l No Measure E funds can be taken by the State

l A Citizens’ Oversight Committee and independent audits are required

l By law, no money can be used for administrators’ salaries or benefits

Join us – vote YES on Measure E!

By:           Robert Garcia

Carl Harris

Benita B. Roberts
Anthony Kelly, Jr.
Diane Frank

— https://www.voteinfo.net/

Argumento EN CONTRA

Vote NO on more school bond debt. Vote NO on a blank check for our school district.

If your house has an assessed value of $300,000, you are already paying almost $300 for school bonds. This bond adds another $126.

In 2014, voters approved a $144 million school bond for, among other things, the safety and security of our students and career and vocational training facilities. Yet voters got:

-One school with security cameras and window safety tinting at two schools. Didn’t we expect more?

-A welding lab at Nueva Vista High, a welding simulator at Jurupa Valley High, and a video studio at Rubidoux High. Patriot High got nothing. Didn’t we expect more?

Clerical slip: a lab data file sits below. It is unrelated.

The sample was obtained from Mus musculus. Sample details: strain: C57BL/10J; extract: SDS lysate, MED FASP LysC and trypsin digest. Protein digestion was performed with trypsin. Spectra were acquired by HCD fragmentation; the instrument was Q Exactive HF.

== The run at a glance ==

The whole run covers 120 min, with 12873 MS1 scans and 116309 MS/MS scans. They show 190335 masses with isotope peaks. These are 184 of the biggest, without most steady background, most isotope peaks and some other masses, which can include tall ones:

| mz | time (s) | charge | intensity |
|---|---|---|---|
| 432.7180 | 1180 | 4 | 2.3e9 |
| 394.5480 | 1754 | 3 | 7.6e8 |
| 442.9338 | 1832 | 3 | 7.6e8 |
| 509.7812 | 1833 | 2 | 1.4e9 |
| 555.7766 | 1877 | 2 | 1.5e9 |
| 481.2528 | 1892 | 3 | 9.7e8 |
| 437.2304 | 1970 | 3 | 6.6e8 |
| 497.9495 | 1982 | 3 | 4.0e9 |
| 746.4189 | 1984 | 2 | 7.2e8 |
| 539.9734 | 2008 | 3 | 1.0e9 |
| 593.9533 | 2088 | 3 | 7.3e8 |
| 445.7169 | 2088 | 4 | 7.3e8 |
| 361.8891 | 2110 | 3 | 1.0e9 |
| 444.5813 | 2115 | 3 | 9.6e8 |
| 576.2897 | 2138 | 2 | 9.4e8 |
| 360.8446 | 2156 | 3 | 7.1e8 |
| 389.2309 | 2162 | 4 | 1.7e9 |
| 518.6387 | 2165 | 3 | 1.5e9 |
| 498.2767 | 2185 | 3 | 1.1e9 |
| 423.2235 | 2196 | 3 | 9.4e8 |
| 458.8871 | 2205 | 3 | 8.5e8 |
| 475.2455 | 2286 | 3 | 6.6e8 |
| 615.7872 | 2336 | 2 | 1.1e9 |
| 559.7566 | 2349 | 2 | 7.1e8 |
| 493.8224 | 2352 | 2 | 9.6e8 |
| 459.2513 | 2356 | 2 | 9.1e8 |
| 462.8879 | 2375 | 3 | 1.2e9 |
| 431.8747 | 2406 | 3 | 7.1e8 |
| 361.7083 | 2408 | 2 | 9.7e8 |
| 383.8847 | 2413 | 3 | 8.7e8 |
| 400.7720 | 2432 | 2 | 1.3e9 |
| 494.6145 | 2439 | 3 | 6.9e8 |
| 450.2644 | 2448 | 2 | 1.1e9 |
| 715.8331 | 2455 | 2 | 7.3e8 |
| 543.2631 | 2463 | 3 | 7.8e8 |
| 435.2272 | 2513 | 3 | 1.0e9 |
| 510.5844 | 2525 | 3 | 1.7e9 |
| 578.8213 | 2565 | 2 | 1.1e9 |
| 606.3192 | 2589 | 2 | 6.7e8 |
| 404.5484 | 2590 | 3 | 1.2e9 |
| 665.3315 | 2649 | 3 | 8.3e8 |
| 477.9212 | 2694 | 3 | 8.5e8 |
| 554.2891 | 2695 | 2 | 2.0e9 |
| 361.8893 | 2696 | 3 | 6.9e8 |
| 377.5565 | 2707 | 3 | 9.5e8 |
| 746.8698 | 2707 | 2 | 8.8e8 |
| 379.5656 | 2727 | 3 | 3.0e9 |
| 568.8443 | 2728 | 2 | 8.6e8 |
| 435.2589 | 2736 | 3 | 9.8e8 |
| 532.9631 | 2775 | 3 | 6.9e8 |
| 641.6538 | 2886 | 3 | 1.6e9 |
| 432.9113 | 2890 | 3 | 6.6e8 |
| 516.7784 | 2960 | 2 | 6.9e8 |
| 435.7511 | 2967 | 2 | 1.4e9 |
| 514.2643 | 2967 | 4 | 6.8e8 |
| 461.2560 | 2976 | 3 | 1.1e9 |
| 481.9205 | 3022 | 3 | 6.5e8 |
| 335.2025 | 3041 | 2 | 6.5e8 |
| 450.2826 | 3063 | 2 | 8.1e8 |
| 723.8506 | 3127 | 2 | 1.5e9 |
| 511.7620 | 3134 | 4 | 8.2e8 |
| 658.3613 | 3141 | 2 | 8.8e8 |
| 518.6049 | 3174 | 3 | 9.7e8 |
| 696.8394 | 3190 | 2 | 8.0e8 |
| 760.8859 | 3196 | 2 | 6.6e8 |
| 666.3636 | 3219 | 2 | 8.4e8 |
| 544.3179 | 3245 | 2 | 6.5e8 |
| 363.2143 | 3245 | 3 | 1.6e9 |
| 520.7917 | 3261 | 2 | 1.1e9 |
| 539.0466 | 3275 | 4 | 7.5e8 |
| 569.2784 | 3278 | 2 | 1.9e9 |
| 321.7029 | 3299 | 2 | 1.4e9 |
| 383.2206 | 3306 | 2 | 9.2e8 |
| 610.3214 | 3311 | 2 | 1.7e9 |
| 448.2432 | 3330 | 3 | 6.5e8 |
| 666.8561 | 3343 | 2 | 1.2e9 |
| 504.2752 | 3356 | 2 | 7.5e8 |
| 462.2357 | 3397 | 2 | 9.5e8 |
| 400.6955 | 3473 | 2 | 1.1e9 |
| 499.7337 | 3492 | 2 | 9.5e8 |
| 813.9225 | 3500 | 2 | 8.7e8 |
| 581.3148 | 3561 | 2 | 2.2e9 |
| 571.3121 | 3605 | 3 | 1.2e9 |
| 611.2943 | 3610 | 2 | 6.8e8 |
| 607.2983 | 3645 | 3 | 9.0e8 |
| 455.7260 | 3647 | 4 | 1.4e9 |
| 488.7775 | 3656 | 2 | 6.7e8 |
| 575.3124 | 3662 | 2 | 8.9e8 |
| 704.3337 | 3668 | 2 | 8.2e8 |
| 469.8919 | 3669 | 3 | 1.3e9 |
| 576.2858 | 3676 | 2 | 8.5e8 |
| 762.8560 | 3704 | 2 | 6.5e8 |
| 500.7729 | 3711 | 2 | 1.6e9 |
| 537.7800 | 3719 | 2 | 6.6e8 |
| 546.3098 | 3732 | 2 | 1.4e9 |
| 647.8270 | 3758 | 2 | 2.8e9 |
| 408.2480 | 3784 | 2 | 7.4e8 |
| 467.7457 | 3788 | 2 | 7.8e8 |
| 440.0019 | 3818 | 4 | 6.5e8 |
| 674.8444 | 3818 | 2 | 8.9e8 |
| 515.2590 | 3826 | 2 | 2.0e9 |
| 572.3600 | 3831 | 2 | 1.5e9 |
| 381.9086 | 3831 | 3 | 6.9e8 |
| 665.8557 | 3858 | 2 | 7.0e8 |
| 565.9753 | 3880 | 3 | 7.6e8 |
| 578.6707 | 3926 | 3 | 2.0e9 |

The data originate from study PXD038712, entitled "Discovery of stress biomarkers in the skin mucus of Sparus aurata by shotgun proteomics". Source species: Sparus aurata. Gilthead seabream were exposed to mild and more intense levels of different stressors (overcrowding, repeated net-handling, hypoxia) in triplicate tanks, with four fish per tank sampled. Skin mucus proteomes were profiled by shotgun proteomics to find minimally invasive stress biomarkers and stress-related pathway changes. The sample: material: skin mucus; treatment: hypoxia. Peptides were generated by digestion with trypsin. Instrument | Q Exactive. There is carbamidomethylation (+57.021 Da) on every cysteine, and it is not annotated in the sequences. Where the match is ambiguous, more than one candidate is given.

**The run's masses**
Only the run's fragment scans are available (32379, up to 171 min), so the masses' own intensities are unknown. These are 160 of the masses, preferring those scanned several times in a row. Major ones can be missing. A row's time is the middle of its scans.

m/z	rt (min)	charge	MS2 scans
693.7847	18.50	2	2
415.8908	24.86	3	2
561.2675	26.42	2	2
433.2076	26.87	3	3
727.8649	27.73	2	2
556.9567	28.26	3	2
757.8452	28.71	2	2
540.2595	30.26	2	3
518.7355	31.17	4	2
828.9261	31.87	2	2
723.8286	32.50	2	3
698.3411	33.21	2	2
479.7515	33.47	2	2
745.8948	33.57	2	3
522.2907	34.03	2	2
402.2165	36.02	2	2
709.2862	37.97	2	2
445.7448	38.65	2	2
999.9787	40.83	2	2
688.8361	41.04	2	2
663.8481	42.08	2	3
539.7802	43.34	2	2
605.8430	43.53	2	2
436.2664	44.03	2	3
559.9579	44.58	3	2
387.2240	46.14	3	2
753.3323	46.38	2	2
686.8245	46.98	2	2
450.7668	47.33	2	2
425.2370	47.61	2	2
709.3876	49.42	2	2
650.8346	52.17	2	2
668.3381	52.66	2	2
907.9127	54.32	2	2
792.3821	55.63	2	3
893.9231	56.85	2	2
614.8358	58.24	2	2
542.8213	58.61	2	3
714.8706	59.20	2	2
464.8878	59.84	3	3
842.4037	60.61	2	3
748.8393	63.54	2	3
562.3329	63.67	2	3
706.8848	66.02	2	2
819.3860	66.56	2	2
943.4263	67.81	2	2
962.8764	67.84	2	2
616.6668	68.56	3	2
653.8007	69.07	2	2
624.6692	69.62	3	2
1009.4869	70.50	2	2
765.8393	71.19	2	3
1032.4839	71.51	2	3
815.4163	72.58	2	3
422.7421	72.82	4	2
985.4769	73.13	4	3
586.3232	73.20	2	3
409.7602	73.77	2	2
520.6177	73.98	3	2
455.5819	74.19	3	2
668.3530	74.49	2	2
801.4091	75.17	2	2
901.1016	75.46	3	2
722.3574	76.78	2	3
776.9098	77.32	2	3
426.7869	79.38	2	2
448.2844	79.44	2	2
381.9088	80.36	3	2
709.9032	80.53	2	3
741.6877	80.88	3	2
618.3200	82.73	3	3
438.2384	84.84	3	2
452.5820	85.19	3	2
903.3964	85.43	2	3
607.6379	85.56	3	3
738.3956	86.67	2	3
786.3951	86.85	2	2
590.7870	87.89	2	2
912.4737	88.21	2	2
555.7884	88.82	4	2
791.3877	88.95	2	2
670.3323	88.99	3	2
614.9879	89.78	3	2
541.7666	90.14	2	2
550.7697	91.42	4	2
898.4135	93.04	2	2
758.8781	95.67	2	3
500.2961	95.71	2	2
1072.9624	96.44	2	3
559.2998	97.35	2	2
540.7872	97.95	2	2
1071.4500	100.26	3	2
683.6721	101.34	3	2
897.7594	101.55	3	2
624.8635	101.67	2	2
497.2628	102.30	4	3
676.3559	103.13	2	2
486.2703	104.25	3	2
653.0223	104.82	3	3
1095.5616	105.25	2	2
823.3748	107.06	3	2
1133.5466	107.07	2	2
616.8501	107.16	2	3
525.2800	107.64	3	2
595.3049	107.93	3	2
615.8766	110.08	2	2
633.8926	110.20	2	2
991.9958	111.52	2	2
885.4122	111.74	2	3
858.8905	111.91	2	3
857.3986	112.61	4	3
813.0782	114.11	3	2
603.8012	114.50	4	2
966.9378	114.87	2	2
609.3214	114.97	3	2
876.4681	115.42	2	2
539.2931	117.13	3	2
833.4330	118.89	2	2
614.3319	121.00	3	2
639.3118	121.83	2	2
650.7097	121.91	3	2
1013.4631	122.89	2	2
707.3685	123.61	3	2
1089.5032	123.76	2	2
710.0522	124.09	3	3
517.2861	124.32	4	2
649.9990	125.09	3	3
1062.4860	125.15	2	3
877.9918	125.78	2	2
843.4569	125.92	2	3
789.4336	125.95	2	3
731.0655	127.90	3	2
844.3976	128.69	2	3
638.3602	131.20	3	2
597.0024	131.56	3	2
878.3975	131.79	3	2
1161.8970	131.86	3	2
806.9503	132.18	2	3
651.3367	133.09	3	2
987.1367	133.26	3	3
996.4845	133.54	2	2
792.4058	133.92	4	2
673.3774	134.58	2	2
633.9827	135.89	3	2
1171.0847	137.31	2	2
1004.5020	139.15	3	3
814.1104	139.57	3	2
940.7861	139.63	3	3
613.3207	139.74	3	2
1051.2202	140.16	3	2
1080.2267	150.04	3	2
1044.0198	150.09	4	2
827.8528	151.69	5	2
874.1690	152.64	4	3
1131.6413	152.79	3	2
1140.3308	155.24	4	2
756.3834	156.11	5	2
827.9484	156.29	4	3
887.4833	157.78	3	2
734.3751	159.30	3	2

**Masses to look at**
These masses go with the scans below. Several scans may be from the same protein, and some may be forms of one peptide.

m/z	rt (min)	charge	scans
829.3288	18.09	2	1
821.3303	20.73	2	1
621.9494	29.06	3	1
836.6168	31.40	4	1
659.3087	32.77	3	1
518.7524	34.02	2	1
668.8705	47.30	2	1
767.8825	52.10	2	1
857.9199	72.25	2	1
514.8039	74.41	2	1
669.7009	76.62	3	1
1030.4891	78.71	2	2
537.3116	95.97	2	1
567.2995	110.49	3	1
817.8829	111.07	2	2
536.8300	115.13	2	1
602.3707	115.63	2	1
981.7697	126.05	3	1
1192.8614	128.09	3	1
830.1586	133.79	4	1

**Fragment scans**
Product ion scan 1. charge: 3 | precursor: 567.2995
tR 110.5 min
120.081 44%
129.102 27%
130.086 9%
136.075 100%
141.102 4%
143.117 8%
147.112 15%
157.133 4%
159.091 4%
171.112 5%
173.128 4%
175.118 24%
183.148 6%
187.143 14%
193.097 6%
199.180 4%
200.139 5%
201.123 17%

What was the money used for? Five schools got or will get brand new staff office buildings. New staff offices – we certainly didn’t expect that!

JUSD has not published a list of projects they plan on spending $192 million of our tax dollars for. Why the secrecy? Voters deserve to know if they are voting for improvements for children’s education and safety or new staff offices.

There is no data that the last bond improved the education of students. Bond money can’t be used for teacher training, establishing professional learning communities, staff collaboration, teaming with researchers, or other proven ways to improve education.

JUSD says if voters “care about kids” we will vote for another bond. Yet JUSD did not care enough to spread the 2014 bond money equitably among the children of JUSD. Most students still go to schools without the promised safety measures or career training facilities.